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Saturday, May 25, 2024

Guatemalan immigrant given second chance after allegedly resisting arrest, taking officer’s taser

York-Poquoson Courthouse
York-Poquoson Courthouse

Giving second chances was a key theme Wednesday in an obstruction of justice case against a 24-year-old Guatemalan man.

Luis Ariza Estrada pleaded no contest in what prosecutors called an “attack on a police officer” in May 2016, where Estrada resisted arrest “with extreme force” and took an officer’s taser, police reports state.

When a defendant pleads no contest, they do not admit guilt nor dispute charges against them. Estrada was charged with obstruction of justice and disarming a law enforcement officer of their weapon, according to court documents.

Although Judge Frederick Lowe agreed evidence was sufficient to find Estrada guilty, he gave the 24-year-old an opportunity to turn his life around by withholding a finding of guilt for one year.

“You’re still a young fellow,” Lowe said. “If you can get this behind you, you can probably lead a productive life. But if you squander this opportunity again, it will end the rest of your life.”

According to police reports, Estrada was driving with a suspended license in York County on May 16, 2016. When Estrada pulled into a 7-Eleven convenience store, two York County deputies approached him and asked for his identification.

Estrada smelled of alcohol at the time, and when police attempted to detain him, he “resisted arrest with extreme force,” pulling a taser from an officer’s grasp when the officer tried to tase him, documents state.

After more officers arrived and helped detain Estrada and recover the taser, deputies found marijuana and a “rock crystal substance” in Estrada’a vehicle, documents state.

Estrada was sent to the hospital that night and suffered seizures and other medical issues, his attorney, James Maloney said. He was released from the hospital several days later.

“His behavior doesn’t appear to be born from a desire to harm law enforcement,” Maloney said, referencing Estrada’s past struggles with drugs.

Maloney asked the court to consider Estrada’s addiction, prior positive behavior and strong family support system. Estrada’s mother, father and pastor testified on his behalf Wednesday.

“We never had any trouble with him,” his father, Samuel Ariza, said, adding that he went to church frequently and was responsible for helping out around their home.

If Estrada is convicted, his immigration status and request for citizenship could be denied and he could be deported, Maloney said. Estrada has lived in the United States since he was 7 months old, his father said during testimony. 

Prosecutor Donna Maw called for the court to hold Estrada accountable Wednesday, because he had been given opportunities to succeed before but failed to comply with conditions of the agreement.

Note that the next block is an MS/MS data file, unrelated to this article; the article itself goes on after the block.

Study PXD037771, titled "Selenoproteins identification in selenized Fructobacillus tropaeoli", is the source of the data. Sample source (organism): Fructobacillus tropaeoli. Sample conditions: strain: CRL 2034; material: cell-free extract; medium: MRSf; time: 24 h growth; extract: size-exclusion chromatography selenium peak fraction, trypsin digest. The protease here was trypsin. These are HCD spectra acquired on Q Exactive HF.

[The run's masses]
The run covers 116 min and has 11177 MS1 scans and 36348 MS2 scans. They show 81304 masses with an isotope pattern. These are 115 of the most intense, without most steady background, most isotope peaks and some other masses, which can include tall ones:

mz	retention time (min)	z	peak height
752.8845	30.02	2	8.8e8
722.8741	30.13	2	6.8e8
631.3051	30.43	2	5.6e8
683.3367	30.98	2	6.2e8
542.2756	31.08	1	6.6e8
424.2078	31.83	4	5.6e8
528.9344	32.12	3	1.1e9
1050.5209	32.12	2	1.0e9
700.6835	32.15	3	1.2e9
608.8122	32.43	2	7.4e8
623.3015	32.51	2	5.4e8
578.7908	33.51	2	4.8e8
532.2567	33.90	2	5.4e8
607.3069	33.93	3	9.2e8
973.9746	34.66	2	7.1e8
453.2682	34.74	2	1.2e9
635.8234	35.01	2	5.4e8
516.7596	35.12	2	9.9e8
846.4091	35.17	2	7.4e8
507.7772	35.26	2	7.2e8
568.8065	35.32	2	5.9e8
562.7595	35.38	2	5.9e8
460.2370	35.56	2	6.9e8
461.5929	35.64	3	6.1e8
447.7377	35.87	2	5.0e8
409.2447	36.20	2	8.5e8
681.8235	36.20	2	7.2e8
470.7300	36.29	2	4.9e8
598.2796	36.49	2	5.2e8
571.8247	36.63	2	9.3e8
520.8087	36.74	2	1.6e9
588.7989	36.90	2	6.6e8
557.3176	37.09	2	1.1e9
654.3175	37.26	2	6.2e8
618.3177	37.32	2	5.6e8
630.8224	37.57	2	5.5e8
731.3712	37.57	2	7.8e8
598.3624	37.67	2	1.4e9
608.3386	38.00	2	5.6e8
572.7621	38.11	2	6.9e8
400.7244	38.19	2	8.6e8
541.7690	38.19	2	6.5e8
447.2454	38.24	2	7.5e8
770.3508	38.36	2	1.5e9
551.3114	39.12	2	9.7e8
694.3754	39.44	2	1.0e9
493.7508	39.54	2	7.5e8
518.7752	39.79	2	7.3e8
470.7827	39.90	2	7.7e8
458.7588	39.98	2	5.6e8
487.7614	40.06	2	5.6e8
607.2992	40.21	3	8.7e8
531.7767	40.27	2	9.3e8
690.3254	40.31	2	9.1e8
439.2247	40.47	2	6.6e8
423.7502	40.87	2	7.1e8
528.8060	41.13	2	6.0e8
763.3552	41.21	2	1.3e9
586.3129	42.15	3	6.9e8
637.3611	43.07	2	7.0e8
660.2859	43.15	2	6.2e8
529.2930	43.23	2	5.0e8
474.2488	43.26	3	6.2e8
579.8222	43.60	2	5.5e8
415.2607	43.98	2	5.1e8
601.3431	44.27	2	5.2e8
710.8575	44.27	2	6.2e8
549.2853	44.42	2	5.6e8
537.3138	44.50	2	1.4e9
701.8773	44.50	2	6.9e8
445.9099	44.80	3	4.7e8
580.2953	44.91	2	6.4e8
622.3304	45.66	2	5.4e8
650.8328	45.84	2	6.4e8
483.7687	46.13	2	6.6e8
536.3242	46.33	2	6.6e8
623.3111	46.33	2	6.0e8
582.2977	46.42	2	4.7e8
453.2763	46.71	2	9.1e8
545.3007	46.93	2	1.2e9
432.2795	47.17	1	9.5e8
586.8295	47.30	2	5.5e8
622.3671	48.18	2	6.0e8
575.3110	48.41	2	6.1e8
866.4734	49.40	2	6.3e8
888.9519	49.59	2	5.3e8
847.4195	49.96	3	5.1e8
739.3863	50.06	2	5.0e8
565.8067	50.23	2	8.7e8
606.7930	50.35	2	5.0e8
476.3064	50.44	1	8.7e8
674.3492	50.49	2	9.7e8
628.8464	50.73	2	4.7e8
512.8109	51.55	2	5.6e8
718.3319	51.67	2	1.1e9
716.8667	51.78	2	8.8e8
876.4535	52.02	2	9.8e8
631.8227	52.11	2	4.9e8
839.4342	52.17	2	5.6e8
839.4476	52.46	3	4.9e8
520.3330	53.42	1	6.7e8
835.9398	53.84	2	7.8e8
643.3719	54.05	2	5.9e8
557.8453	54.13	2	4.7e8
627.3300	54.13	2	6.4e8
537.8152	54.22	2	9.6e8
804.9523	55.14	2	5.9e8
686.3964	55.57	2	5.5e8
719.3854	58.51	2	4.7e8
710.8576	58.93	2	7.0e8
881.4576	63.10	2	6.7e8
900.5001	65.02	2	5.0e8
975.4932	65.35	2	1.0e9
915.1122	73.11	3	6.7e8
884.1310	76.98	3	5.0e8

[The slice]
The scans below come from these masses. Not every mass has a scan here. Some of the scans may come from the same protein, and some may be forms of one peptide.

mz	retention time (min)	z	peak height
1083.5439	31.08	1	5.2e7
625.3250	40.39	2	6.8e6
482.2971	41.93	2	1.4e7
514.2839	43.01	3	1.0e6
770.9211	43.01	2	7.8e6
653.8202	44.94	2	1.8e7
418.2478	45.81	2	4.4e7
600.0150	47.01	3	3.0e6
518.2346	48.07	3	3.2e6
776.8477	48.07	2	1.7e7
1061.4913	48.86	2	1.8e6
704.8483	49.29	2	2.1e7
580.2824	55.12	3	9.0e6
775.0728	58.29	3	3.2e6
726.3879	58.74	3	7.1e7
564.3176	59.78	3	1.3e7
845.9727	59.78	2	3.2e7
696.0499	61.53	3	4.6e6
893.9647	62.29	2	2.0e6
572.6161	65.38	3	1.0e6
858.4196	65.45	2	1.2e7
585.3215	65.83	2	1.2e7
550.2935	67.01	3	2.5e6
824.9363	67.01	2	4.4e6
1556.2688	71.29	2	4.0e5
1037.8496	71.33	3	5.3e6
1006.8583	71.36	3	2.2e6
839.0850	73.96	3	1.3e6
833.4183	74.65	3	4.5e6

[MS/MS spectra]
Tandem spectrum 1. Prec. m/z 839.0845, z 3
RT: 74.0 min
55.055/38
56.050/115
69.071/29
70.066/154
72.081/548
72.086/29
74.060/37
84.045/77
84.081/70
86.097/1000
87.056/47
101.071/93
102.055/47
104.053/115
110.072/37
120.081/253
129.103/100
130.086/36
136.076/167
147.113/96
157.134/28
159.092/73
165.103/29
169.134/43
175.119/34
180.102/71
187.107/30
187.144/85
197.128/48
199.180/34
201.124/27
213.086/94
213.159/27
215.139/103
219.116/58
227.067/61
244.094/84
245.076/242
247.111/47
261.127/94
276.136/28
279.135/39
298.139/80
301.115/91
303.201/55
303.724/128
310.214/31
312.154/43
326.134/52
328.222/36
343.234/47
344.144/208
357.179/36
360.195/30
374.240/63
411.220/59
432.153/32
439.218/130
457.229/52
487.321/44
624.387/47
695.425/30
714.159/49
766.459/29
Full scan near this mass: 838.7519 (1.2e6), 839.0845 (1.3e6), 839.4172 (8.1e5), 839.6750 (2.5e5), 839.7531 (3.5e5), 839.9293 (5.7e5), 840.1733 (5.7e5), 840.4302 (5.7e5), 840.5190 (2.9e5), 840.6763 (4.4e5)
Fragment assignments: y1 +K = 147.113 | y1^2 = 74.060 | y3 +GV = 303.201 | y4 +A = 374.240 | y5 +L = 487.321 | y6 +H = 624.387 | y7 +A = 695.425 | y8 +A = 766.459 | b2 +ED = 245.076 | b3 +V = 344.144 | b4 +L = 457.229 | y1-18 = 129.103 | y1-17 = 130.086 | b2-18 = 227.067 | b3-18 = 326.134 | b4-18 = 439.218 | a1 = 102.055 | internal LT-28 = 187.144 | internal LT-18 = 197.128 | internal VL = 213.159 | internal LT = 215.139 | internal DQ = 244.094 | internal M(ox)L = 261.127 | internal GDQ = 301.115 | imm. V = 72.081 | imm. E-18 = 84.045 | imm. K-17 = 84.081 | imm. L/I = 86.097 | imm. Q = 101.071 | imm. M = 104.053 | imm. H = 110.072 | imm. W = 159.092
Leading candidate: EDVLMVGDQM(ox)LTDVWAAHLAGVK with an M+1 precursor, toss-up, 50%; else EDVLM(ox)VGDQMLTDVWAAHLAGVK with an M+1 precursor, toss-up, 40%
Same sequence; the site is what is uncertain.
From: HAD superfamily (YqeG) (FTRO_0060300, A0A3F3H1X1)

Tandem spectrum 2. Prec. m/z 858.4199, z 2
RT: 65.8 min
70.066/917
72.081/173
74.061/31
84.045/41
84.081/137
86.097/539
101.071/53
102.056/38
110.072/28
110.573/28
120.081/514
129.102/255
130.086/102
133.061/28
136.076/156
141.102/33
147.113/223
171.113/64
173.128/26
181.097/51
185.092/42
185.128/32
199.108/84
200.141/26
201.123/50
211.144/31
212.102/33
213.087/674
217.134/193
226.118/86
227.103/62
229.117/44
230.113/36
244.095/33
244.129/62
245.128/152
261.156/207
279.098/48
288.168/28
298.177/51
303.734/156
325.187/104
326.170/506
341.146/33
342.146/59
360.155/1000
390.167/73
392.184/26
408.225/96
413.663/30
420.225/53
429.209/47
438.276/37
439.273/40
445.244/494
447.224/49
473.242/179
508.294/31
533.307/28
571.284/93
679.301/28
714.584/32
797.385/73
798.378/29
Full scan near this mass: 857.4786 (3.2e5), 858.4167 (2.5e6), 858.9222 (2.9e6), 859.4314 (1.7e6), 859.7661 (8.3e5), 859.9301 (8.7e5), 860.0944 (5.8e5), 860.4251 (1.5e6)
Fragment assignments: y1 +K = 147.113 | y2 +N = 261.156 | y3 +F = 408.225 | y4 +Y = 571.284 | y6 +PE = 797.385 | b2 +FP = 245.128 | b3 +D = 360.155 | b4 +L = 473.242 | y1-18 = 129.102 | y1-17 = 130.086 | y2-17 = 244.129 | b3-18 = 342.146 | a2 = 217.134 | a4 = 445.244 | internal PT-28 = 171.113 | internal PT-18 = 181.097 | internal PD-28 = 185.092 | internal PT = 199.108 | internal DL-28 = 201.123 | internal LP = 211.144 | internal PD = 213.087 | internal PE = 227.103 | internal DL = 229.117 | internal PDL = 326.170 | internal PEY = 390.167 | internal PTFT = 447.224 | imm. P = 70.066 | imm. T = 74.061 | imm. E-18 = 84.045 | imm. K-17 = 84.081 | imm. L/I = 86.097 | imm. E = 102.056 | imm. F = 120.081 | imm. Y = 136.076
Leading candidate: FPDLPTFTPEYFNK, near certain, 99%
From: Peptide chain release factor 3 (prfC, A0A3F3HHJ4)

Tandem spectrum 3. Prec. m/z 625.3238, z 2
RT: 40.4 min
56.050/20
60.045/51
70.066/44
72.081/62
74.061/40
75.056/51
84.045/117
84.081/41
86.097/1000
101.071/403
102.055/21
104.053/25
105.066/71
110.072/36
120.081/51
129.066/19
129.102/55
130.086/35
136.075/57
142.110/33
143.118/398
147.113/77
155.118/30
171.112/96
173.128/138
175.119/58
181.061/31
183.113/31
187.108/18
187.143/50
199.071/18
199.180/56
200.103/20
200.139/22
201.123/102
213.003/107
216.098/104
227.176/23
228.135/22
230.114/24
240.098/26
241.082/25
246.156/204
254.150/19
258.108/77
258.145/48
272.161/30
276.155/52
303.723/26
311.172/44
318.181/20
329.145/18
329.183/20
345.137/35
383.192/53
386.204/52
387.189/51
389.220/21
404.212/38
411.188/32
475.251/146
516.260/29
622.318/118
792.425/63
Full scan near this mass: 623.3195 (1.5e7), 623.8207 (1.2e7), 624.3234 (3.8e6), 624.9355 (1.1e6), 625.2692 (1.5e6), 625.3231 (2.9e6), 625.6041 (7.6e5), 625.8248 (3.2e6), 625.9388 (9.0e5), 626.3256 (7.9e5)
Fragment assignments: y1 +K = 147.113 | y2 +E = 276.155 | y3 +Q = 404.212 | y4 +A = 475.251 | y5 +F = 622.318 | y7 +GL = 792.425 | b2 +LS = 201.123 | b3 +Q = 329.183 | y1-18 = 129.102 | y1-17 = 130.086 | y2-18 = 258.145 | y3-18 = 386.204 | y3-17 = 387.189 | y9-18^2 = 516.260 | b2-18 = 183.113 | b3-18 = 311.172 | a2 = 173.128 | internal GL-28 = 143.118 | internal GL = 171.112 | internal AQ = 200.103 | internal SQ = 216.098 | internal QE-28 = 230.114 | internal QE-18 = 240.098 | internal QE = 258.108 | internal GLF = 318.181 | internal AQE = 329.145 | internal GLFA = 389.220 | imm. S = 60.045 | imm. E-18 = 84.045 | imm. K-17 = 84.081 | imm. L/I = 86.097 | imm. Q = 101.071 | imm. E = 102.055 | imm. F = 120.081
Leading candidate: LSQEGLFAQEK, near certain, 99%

A previous plea agreement with a withheld finding was denied in February after Estrada tested positive for marijuana. The agreement was withdrawn.

“I blew it and I do understand that,” Estrada told the judge. “For that little moment in time, I messed up my entire life… But, your honor, I promise if you have mercy and give me that opportunity, you will never see me again.”

Lowe did not make any promises whether he would find Estrada guilty or not guilty when he appears in court next year.

Estrada will be on supervised probation until he appears in court on May 3, 2018. He is required to stay drug- and alcohol-free and obey all state and federal laws.

If he has one positive drug screening, he will immediately return to court and be convicted in the obstruction of justice case, Lowe said.

Fearing may be reached at sarah.f@localvoicemedia.com.

Sarah Fearing
Sarah Fearing
Sarah Fearing is the Assistant Editor at WYDaily. Sarah was born in the state of Maine, grew up along the coast, and attended college at the University of Maine at Orono. Sarah left Maine in October 2015 when she was offered a job at a newspaper in West Point, Va. Courts, crime, public safety and civil rights are among Sarah’s favorite topics to cover. She currently covers those topics in Williamsburg, James City County and York County. Sarah has been recognized by other news organizations, state agencies and civic groups for her coverage of a failing fire-rescue system, an aging agriculture industry and lack of oversight in horse rescue groups. In her free time, Sarah enjoys lazing around with her two cats, Salazar and Ruth, drinking copious amounts of coffee and driving places in her white truck.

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